synonymous prompted his subsequent belief that all virtues were linked to
wisdom. If a person is wise, they will automatically acquire all other virtues.
He supported the unity of the virtues and the premise that all “virtues are a
distinct part of a whole”. Oppositely, Aristotle felt that although wisdom is
the uppermost form of virtue, it is not an all-encompassing umbrella that
possesses all other virtues. One can be wise and knowledgeable about the world
but still, fail to be a virtuous or moral member of society. In simpler terms,
Aristotle denies the unity of the virtues. Again, I am in agreeance with
Aristotle that wisdom is not an accumulation of all other virtues. A person can
be wise but still selfish, or kind but also gluttonous. One virtue is not an
ethical “fastpass” to all the others.
When people discuss the ‘good life’, most think about opulent
manors and luxury vehicles – the human mind seldom drifts towards anything
outside the realm of material goods or needless extravagances. In a borderline
animalistic manner, we long for overindulgences and wealth, but what is the
good life really? Both philosophers
spent a great deal of time concerning themselves with the question of how one
should live in order to achieve this ‘good life’. They discovered that in order
to achieve the goal of true happiness, one must develop behaviors and character
traits that would prompt the pursuit of activities which yielded pleasure.
While both philosophers felt virtue was paramount to achieving the good life,
their grounds for associating the two components with one another differed
greatly. Plato believed that virtue was all that was needed for one to achieve
true happiness — if a person practiced kindness and moral correctness then
happiness was a guarantee. The pitfall in Plato’s theory was his neglect of the
notion that good people could still be unhappy. This was contradictory to
Aristotle’s theory, which suggested that although virtue is necessary to the
good life, virtue alone is insufficient for true contentment. One can be
virtuous but miserable simultaneously. It was penned in one of his dialogues
that to achieve true happiness, a person needed to live not only in a virtuous
manner independently, but also in harmony amongst other upstanding citizens.
Society as a whole must be inherently good.
While overall, I agree with Aristotle’s views, Plato drew on
many notable points as well. My largest opposition to both philosophers though
is their false assumption that the human condition commences with an entirely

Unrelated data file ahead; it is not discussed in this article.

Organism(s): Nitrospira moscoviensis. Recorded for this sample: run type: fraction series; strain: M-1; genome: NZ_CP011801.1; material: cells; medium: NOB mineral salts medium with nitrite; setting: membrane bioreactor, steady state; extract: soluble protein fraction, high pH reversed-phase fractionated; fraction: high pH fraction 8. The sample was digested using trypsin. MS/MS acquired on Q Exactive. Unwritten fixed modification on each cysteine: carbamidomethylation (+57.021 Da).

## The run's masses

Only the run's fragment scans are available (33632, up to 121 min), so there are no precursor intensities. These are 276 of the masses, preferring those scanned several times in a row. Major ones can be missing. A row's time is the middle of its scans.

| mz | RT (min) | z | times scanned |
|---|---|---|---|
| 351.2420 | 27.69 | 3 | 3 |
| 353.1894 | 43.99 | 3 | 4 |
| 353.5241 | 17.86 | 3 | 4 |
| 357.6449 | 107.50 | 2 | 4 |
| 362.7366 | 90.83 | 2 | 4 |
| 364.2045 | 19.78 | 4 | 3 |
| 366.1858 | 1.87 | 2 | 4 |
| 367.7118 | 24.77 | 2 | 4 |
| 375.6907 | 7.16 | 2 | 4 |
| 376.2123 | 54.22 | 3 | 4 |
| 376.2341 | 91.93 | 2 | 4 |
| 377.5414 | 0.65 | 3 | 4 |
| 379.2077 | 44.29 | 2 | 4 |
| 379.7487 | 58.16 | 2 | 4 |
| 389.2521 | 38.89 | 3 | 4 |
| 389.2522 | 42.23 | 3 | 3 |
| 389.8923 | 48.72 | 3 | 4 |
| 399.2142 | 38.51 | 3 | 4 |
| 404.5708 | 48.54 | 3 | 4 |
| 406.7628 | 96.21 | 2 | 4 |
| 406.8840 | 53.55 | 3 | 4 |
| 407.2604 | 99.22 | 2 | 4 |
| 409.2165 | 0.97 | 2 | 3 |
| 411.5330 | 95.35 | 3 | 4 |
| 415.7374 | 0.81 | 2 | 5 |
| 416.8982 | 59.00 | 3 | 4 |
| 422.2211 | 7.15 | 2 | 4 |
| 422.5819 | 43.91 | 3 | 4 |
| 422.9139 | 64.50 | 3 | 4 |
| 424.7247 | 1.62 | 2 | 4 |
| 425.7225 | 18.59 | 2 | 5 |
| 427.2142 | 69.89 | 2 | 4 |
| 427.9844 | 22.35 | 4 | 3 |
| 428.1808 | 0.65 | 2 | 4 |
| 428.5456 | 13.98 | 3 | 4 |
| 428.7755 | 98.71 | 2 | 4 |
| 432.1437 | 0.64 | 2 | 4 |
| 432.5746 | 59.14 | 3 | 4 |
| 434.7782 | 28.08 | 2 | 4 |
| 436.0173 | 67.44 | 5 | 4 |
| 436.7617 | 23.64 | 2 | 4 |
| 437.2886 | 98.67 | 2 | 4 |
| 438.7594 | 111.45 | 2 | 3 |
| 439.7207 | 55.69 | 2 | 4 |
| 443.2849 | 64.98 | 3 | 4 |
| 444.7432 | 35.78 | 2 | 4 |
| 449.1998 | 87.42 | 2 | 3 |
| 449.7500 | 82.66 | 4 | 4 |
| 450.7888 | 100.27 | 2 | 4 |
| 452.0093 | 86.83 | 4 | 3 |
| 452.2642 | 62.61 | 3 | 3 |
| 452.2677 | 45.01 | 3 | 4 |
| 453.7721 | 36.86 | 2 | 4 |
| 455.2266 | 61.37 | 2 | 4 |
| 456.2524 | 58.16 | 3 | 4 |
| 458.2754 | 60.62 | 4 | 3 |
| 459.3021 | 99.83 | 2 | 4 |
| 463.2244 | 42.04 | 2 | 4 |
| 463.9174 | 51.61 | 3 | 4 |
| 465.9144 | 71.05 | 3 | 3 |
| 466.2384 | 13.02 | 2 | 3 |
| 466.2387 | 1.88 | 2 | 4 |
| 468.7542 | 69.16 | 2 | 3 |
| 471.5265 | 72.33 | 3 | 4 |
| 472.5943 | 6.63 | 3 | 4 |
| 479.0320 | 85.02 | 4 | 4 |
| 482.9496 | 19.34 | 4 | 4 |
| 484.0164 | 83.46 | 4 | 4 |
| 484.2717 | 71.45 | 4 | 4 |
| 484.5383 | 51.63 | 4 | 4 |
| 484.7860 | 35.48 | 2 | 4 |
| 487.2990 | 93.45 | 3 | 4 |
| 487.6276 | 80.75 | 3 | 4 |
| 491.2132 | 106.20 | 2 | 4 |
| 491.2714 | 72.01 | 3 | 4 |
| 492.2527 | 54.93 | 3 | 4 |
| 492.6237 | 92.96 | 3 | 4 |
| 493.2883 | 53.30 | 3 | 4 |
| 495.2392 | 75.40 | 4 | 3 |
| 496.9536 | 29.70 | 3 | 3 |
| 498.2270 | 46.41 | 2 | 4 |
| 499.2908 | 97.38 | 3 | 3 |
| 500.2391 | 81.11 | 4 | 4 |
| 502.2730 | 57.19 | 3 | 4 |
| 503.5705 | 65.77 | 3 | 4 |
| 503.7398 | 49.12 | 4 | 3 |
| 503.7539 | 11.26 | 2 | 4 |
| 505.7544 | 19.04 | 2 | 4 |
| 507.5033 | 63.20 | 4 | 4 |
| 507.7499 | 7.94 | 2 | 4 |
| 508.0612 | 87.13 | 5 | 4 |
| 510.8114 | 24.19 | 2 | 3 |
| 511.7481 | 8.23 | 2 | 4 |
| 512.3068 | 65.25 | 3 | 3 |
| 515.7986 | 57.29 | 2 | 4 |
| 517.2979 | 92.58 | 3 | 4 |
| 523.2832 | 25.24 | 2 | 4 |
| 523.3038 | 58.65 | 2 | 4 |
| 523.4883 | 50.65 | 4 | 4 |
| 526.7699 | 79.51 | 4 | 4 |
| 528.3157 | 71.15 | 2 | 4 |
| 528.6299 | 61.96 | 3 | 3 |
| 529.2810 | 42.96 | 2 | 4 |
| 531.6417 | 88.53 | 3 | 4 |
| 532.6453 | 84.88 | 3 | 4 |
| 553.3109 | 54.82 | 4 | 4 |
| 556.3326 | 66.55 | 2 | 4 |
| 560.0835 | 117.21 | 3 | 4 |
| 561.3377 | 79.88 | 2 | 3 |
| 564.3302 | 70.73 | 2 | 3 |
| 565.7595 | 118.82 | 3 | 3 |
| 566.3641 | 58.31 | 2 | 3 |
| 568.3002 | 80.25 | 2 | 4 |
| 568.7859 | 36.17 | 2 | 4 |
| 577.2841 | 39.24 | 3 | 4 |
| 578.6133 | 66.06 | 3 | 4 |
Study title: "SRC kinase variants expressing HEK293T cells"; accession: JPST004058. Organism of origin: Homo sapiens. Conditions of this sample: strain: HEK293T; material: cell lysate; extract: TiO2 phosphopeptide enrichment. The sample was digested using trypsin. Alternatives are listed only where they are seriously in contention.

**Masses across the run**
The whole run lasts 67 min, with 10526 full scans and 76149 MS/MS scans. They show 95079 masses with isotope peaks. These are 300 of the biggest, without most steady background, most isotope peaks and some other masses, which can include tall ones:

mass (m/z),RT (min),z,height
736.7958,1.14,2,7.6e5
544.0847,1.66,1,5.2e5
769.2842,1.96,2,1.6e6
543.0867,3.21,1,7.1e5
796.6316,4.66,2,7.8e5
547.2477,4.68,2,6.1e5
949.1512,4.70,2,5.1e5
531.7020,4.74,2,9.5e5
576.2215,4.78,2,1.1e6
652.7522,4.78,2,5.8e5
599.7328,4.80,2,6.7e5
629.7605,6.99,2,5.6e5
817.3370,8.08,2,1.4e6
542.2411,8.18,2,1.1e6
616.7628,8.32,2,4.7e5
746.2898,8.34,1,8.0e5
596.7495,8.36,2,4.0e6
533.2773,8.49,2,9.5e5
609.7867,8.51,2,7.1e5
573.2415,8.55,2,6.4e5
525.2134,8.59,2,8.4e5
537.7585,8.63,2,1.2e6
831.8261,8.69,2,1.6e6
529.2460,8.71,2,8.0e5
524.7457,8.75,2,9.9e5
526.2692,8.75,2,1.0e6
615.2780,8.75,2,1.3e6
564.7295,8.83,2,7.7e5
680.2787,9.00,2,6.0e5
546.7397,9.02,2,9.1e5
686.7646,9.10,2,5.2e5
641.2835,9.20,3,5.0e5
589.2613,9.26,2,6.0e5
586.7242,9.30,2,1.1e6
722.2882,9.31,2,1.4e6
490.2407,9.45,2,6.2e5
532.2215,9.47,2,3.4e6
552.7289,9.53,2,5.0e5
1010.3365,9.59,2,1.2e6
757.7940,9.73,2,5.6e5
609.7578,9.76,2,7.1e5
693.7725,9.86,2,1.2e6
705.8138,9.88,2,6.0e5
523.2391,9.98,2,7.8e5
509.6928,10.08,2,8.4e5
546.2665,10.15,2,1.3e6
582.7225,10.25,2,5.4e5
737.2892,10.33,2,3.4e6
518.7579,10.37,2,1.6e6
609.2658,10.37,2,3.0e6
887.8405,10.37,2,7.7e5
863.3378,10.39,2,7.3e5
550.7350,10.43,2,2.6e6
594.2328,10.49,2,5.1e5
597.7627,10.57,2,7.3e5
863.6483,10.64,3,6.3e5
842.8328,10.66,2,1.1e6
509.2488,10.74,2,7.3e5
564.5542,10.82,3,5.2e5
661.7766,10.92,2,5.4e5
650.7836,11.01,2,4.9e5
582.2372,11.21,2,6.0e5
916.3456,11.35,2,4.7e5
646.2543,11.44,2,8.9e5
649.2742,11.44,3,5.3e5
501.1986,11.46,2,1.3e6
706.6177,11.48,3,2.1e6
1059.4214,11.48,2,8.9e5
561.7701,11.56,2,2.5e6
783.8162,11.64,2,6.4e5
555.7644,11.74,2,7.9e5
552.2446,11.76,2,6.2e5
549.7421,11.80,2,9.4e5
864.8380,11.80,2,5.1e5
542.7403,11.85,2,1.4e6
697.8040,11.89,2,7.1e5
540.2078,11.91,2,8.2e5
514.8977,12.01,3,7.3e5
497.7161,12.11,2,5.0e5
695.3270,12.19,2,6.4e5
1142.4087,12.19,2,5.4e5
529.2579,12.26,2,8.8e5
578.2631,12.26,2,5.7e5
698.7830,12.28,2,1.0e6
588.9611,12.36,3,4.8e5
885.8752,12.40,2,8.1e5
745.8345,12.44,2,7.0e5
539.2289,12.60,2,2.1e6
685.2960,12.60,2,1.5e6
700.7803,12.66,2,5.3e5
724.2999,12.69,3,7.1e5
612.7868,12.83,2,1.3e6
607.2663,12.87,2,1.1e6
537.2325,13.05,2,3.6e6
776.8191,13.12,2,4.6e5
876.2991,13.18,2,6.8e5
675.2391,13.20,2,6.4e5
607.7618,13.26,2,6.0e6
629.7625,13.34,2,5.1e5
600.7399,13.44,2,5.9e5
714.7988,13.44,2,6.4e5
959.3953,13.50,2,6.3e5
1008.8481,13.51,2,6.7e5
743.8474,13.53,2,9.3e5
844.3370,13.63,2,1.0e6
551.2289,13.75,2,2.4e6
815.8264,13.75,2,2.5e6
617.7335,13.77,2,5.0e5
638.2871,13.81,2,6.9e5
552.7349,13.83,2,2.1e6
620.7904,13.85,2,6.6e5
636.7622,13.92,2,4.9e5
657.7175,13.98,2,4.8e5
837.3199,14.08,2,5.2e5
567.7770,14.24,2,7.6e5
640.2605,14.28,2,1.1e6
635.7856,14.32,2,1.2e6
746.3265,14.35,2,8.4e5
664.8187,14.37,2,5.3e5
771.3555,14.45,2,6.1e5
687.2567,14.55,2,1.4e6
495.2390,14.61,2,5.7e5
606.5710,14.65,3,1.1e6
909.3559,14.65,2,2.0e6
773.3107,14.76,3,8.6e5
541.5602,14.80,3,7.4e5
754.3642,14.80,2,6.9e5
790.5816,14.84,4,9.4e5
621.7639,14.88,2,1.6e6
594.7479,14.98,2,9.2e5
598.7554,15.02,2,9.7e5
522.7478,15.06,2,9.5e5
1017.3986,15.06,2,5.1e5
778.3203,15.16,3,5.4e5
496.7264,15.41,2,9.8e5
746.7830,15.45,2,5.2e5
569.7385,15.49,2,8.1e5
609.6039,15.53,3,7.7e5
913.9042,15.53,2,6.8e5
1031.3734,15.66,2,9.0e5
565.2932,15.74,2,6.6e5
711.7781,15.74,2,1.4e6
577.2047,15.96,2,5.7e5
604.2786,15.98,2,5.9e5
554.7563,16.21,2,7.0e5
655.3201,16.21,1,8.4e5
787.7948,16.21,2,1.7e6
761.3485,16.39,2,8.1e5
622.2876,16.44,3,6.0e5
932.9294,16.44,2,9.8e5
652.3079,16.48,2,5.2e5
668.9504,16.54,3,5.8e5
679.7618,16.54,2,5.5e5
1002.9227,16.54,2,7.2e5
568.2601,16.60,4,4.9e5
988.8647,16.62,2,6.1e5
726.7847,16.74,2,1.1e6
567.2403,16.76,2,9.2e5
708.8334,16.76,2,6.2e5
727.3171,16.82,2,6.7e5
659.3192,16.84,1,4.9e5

blank canvas. Modern science has proven the role of genetics and environment in
character and disposition. Hereditary influences trace back to the commencement
of our species. For example, a dog that learns a new trick transfers its
knowledge to its succeeding kin. And while genes play an integral role in human
development, our environment is an even greater factor, which aids in
conditions our behavior through ancestry, race, religion, education and social
status as well as a multitude of others. Humans are heavily influenced by
factors which are well outside their control. In relation to practicing or
knowing good, what any given person believes to be good is influenced by a
variety of uncontrollable factors and varies greatly among people. Plato felt
wisdom was most important, but his belief was just that: a belief, a personal
opinion. What virtue any given individual believes to be most important is
different for everyone. This criticism also applies to what is considered ‘the
good life’ as it differs from person to person, too. Both Plato and Aristotle’s
theories are very narrow and leave little room for variation.
Throughout their lives, both Plato and Aristotle spent a
substantial ration of time looking at how virtue plays a role in the lives of
people and their moral compass. They looked at how people can become virtuous,
how virtues are linked to one another and also how they are linked to the
overall quality of life. Interestingly, Aristotle’s views on all these points
epitomized the more conventional views of Greek society, while Plato’s were
more radical and far-fetched. In conclusion, while the difference between right
and wrong seem like a clear, concise division, Aristotle and Plato prove that
there are many considerations to be made when contemplating ethics and virtues
and the role they play, not only in society as a whole but in the lives of the
individuals within it.